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Regulator to take control of audit registrations from September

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The accounting watchdog has announced that it will take control of audit registrations, with the power to strike off firms. Up to 30 auditors will be affected by the proposals.  

14th Apr 2022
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The Financial Reporting Council (FRC) has today launched a new consultation to reclaim responsibility for the approval and registration of audit firms conducting PIE audits from the Recognised Supervisory Bodies (RSB). 

The proposals take on board criticism from Sir John Kingman’s review, which concluded that the FRC has insufficient power to act where systemic quality issues with an audit firm are identified.

The FRC said the proposed changes would enable the regulator to hold audit firms to account for the delivery of high-quality audits. Currently, the FRC has to rely on the registration powers of RSBs, such as the ICAEW. 

Alongside removing registrations, the new powers would enable the FRC to impose conditions and suspensions.

The consultation is set to run until 26 May and then the regulator expects to roll out the new PIE registration from September 2022.

The FRC’s executive director of supervision, Sarah Rapson said: “Having direct responsibility for registering and monitoring PIE auditors will allow the FRC to act more quickly and effectively when systemic issues are identified in these audits. 

“This complements the FRC’s increasingly assertive supervisory approach and is a strong addition to our regulatory toolkit.”

Firms affected by the proposals

The consultation lists the firms that audit at least one PIE. No surprise that tier one of the affected firms includes the Big Four, BDO, Grant Thornton and Mazars. The second tier includes Crowe UK,  Haysmacintyre, MacIntyre Hudson, PKF Littlejohn and RSM UK Audit.

Tier three widens the FRC’s net a little bit with more firms pulled into the regulator’s scrutiny such as Beever and Struthers, Begbies, Bennett Brooks & Co, Bright Grahame Murray, BSG Valentine (UK), CBW Audit, Edwards Accountants (Midlands), Edwards Veeder (UK), Elderton Audit (UK), Gerald Edelman, Hazlewoods, Jeffreys Henry, Johnston Carmichael, Moore Kingston Smith, Price Bailey, Shipleys and UHY Hacker Young.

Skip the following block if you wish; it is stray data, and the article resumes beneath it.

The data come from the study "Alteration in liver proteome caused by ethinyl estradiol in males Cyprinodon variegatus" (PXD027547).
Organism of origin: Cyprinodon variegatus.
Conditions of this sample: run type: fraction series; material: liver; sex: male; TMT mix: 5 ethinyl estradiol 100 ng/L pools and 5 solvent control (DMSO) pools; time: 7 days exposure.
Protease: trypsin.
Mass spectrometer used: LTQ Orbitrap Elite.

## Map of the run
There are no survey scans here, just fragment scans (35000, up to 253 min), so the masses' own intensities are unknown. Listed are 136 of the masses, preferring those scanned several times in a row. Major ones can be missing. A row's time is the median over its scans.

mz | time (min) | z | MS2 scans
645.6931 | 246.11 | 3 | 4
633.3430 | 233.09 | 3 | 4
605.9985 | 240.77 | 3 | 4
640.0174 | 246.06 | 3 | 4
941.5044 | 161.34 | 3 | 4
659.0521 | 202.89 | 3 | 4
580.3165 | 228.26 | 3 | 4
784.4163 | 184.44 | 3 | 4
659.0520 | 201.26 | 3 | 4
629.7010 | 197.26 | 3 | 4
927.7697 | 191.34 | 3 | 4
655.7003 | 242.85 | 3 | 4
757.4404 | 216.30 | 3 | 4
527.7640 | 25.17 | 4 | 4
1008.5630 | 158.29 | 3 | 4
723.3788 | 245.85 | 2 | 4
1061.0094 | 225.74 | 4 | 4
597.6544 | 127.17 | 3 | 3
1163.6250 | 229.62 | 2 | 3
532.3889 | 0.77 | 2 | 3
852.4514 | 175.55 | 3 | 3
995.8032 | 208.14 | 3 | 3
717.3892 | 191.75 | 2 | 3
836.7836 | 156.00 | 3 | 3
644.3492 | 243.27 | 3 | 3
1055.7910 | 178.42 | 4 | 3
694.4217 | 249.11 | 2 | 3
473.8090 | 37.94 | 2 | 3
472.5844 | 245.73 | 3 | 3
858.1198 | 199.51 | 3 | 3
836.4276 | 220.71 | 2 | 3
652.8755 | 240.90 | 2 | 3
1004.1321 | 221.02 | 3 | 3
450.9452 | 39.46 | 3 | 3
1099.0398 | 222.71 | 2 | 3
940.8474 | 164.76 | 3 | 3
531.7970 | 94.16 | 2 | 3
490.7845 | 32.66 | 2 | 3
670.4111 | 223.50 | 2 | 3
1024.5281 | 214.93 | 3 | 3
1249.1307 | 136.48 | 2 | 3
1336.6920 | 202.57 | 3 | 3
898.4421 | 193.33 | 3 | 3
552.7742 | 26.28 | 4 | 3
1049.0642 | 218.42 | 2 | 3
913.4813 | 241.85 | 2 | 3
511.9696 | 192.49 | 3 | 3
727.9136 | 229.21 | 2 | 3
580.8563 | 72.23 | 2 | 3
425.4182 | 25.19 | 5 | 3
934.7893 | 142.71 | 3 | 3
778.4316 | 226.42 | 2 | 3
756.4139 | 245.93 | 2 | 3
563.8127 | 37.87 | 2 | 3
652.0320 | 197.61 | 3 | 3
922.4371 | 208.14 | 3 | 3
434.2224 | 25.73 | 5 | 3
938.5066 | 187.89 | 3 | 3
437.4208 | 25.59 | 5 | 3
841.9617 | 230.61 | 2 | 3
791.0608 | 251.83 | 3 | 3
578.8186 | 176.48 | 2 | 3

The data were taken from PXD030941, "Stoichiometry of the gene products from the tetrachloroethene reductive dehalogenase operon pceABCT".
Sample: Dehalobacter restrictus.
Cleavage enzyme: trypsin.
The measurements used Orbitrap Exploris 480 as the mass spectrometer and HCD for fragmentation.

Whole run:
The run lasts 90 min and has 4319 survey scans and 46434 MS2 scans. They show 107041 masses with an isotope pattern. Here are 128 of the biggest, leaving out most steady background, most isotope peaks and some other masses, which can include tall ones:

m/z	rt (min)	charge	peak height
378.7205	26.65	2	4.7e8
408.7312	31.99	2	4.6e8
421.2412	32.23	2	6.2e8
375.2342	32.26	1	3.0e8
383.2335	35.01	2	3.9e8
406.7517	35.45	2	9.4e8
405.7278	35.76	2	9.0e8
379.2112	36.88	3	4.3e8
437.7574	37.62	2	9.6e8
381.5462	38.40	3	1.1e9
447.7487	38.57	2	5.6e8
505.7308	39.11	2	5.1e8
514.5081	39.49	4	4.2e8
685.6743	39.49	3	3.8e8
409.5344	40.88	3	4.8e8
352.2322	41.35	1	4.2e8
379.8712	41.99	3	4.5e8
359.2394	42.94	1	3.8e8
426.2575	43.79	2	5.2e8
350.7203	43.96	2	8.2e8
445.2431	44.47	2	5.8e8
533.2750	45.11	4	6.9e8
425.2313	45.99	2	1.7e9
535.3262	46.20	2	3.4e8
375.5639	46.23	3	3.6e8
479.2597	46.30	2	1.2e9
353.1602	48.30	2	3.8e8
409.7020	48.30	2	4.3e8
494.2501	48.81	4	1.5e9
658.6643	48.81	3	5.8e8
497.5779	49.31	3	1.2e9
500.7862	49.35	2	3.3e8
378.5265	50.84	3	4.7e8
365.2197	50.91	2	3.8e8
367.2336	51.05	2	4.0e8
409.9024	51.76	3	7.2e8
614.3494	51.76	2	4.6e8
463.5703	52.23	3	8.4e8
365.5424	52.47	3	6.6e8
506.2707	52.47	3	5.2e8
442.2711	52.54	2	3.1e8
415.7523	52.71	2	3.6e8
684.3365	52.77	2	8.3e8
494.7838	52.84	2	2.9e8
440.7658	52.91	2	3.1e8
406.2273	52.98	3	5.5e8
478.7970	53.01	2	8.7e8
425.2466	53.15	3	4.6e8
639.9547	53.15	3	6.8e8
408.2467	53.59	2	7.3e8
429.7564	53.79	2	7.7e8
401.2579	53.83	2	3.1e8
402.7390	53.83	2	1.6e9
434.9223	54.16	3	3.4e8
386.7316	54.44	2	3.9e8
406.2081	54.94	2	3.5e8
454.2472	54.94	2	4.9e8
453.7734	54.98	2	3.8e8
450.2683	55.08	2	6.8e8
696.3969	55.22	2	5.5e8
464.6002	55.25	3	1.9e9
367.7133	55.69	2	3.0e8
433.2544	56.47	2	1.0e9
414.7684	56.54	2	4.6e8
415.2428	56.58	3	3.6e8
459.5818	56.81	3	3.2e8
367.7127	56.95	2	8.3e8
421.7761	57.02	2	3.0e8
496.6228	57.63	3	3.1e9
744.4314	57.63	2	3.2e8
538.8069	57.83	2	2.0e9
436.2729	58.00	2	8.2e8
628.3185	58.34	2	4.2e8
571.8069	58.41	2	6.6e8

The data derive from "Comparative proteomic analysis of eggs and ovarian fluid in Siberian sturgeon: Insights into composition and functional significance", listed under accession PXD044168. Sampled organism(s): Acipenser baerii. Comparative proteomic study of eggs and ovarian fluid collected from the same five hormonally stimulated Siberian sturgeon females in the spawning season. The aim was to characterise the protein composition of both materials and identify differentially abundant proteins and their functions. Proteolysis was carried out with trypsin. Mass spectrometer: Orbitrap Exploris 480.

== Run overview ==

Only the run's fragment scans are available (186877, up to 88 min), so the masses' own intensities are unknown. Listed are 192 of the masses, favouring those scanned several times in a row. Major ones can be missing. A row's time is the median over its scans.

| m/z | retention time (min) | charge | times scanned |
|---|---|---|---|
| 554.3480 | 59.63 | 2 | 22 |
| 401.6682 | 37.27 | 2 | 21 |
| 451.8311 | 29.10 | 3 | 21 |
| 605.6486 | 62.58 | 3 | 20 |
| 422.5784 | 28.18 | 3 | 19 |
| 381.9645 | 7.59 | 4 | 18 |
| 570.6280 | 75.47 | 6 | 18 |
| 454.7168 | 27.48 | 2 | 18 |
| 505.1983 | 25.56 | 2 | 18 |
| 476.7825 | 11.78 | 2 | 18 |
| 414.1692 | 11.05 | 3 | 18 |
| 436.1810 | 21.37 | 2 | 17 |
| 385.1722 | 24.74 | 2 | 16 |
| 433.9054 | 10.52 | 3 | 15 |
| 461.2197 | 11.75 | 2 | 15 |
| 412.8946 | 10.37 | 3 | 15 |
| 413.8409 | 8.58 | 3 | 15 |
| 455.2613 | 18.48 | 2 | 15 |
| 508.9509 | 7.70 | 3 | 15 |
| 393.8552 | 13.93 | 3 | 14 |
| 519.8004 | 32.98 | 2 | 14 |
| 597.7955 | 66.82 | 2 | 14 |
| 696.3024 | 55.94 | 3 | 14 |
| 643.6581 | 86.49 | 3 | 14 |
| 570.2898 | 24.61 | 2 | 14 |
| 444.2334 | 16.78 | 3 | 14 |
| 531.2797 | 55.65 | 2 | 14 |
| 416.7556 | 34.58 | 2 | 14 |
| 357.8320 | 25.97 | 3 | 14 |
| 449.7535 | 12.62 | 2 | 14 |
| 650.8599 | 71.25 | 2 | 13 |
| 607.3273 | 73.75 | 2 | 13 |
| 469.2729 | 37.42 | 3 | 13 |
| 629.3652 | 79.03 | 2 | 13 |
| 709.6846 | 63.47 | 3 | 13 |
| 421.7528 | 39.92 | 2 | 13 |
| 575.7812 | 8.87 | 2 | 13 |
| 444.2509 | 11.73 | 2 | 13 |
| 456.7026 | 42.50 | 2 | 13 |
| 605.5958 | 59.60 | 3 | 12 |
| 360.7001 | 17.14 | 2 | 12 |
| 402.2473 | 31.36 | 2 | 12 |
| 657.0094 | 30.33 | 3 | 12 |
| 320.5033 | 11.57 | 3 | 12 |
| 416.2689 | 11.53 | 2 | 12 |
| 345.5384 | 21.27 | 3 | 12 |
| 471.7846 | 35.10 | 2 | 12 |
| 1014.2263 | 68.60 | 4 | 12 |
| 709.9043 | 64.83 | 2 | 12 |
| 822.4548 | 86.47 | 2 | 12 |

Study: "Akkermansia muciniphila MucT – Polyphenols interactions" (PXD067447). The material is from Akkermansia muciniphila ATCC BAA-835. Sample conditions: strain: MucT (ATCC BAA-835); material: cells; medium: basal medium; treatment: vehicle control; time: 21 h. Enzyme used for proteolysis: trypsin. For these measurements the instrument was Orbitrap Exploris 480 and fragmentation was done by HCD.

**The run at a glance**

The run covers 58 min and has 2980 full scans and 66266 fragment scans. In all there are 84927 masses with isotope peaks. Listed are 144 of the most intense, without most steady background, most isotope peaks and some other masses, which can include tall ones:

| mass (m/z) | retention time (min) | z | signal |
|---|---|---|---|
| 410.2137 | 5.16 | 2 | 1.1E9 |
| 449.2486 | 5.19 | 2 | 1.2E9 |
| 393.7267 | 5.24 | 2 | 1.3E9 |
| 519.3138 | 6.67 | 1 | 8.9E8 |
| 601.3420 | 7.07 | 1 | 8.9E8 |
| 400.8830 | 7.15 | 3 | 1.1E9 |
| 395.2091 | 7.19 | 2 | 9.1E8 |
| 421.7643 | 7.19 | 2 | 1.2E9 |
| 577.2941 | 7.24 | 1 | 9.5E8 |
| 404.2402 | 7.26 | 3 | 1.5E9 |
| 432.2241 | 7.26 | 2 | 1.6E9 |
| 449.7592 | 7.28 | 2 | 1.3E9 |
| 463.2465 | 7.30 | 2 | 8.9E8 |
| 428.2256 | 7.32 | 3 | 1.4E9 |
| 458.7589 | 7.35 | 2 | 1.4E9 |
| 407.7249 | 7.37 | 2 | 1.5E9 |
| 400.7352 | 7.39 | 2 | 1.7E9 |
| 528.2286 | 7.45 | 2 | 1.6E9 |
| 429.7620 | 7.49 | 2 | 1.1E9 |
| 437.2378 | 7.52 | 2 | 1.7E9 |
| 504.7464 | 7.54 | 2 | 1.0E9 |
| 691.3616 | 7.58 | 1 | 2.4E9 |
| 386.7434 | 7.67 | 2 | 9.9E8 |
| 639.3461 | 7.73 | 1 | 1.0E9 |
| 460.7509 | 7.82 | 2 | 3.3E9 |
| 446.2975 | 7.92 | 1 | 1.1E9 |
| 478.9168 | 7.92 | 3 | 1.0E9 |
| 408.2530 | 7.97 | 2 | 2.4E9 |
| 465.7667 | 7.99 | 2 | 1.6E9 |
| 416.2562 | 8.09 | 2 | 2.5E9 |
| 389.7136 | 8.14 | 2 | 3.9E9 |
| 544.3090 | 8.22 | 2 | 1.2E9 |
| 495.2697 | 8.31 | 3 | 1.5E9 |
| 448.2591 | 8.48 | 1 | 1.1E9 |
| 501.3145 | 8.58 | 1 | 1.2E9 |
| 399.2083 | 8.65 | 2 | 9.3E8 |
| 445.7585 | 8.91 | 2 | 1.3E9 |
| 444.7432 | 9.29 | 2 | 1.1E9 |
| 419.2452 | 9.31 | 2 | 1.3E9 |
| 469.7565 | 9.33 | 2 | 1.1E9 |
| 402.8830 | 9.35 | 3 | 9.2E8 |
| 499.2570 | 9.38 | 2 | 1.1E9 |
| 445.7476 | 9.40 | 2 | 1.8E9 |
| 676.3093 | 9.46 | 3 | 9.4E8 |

Failure to comply, including a failure to submit information in a timely manner, will not result in a fine. However, the consultation report said that it “will be viewed very seriously”. 

While there are no financial penalties for a failure to comply with undertakings, conditions or suspension, firms still face the risk of being struck off. “Where a significant breach of the Regulations is identified, AFS may refer the breach to be considered under the FRC’s Audit Enforcement Procedure (AEP). The breach may also be referred to the complaints and discipline division of the relevant RSB. Depending on the circumstances, a failure to comply with the regulations may also lead to the audit firm or RI being removed from the PAR.”

Governance code

These new powers come a day after the regulator announced a new governance code that aims to strengthen the independent oversight of Big Four firms and those that audit FTSE 350 companies.

This move from the FRC attempts to change the “ramshackle house” criticisms aimed at the regulator by Sir John Kingman. “The house is just serviceable up to a point but it leaks and creaks, sometimes badly.”

By reclaiming these new powers, the FRC sets the stall ahead of its transformation into the more powerful Audit, Reporting and Governance Authority (ARGA). 

In January, the FRC’s new chairman  Sir Jan du Plessis said the audit regulator is in a “pretty poor state”. In a recent candidacy hearing in front of the BEIS, Du Plessis said the FRC was  “really not good enough” given its lack of leadership and outlined his intentions to steer the FRC through the transition.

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Replies (6)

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By tom123
14th Apr 2022 08:48

New chairman rubbishes predecessor shock..

Always a good idea to give out loads of bad news when you start, to make yourself look good in the future.

Interesting story though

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Replying to tom123:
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By flightdeck
14th Apr 2022 15:10

Yep.

Nothing will change through. What's the phrase - same circus, different clowns.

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By indomitable
14th Apr 2022 16:58

"Reorganizing is a Wonderful Method for Creating the Illusion of Progress while Actually Producing Confusion, Inefficiency, and Demoralization"

I think attributed to a Roman general or commentator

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By chrisowen
15th Apr 2022 02:59

What is a PIE please ?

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Replying to chrisowen:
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By mabryant
15th Apr 2022 20:28

Don't you love a good acronym? Hieratic language rules.
PIE means Public Interest Entity and it means a company that could embarrass the government if it went bust. Sorry, it really means a company that flogs shares or securities on a UK regulated market.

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Replying to chrisowen:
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By paul.benny
17th Apr 2022 17:32

Conflict of interest regulations are much stricter for auditors of PIEs - essentially the auditor can't do other work for PIE clients, the idea being that their opinion won't be influenced by any risk to other fees.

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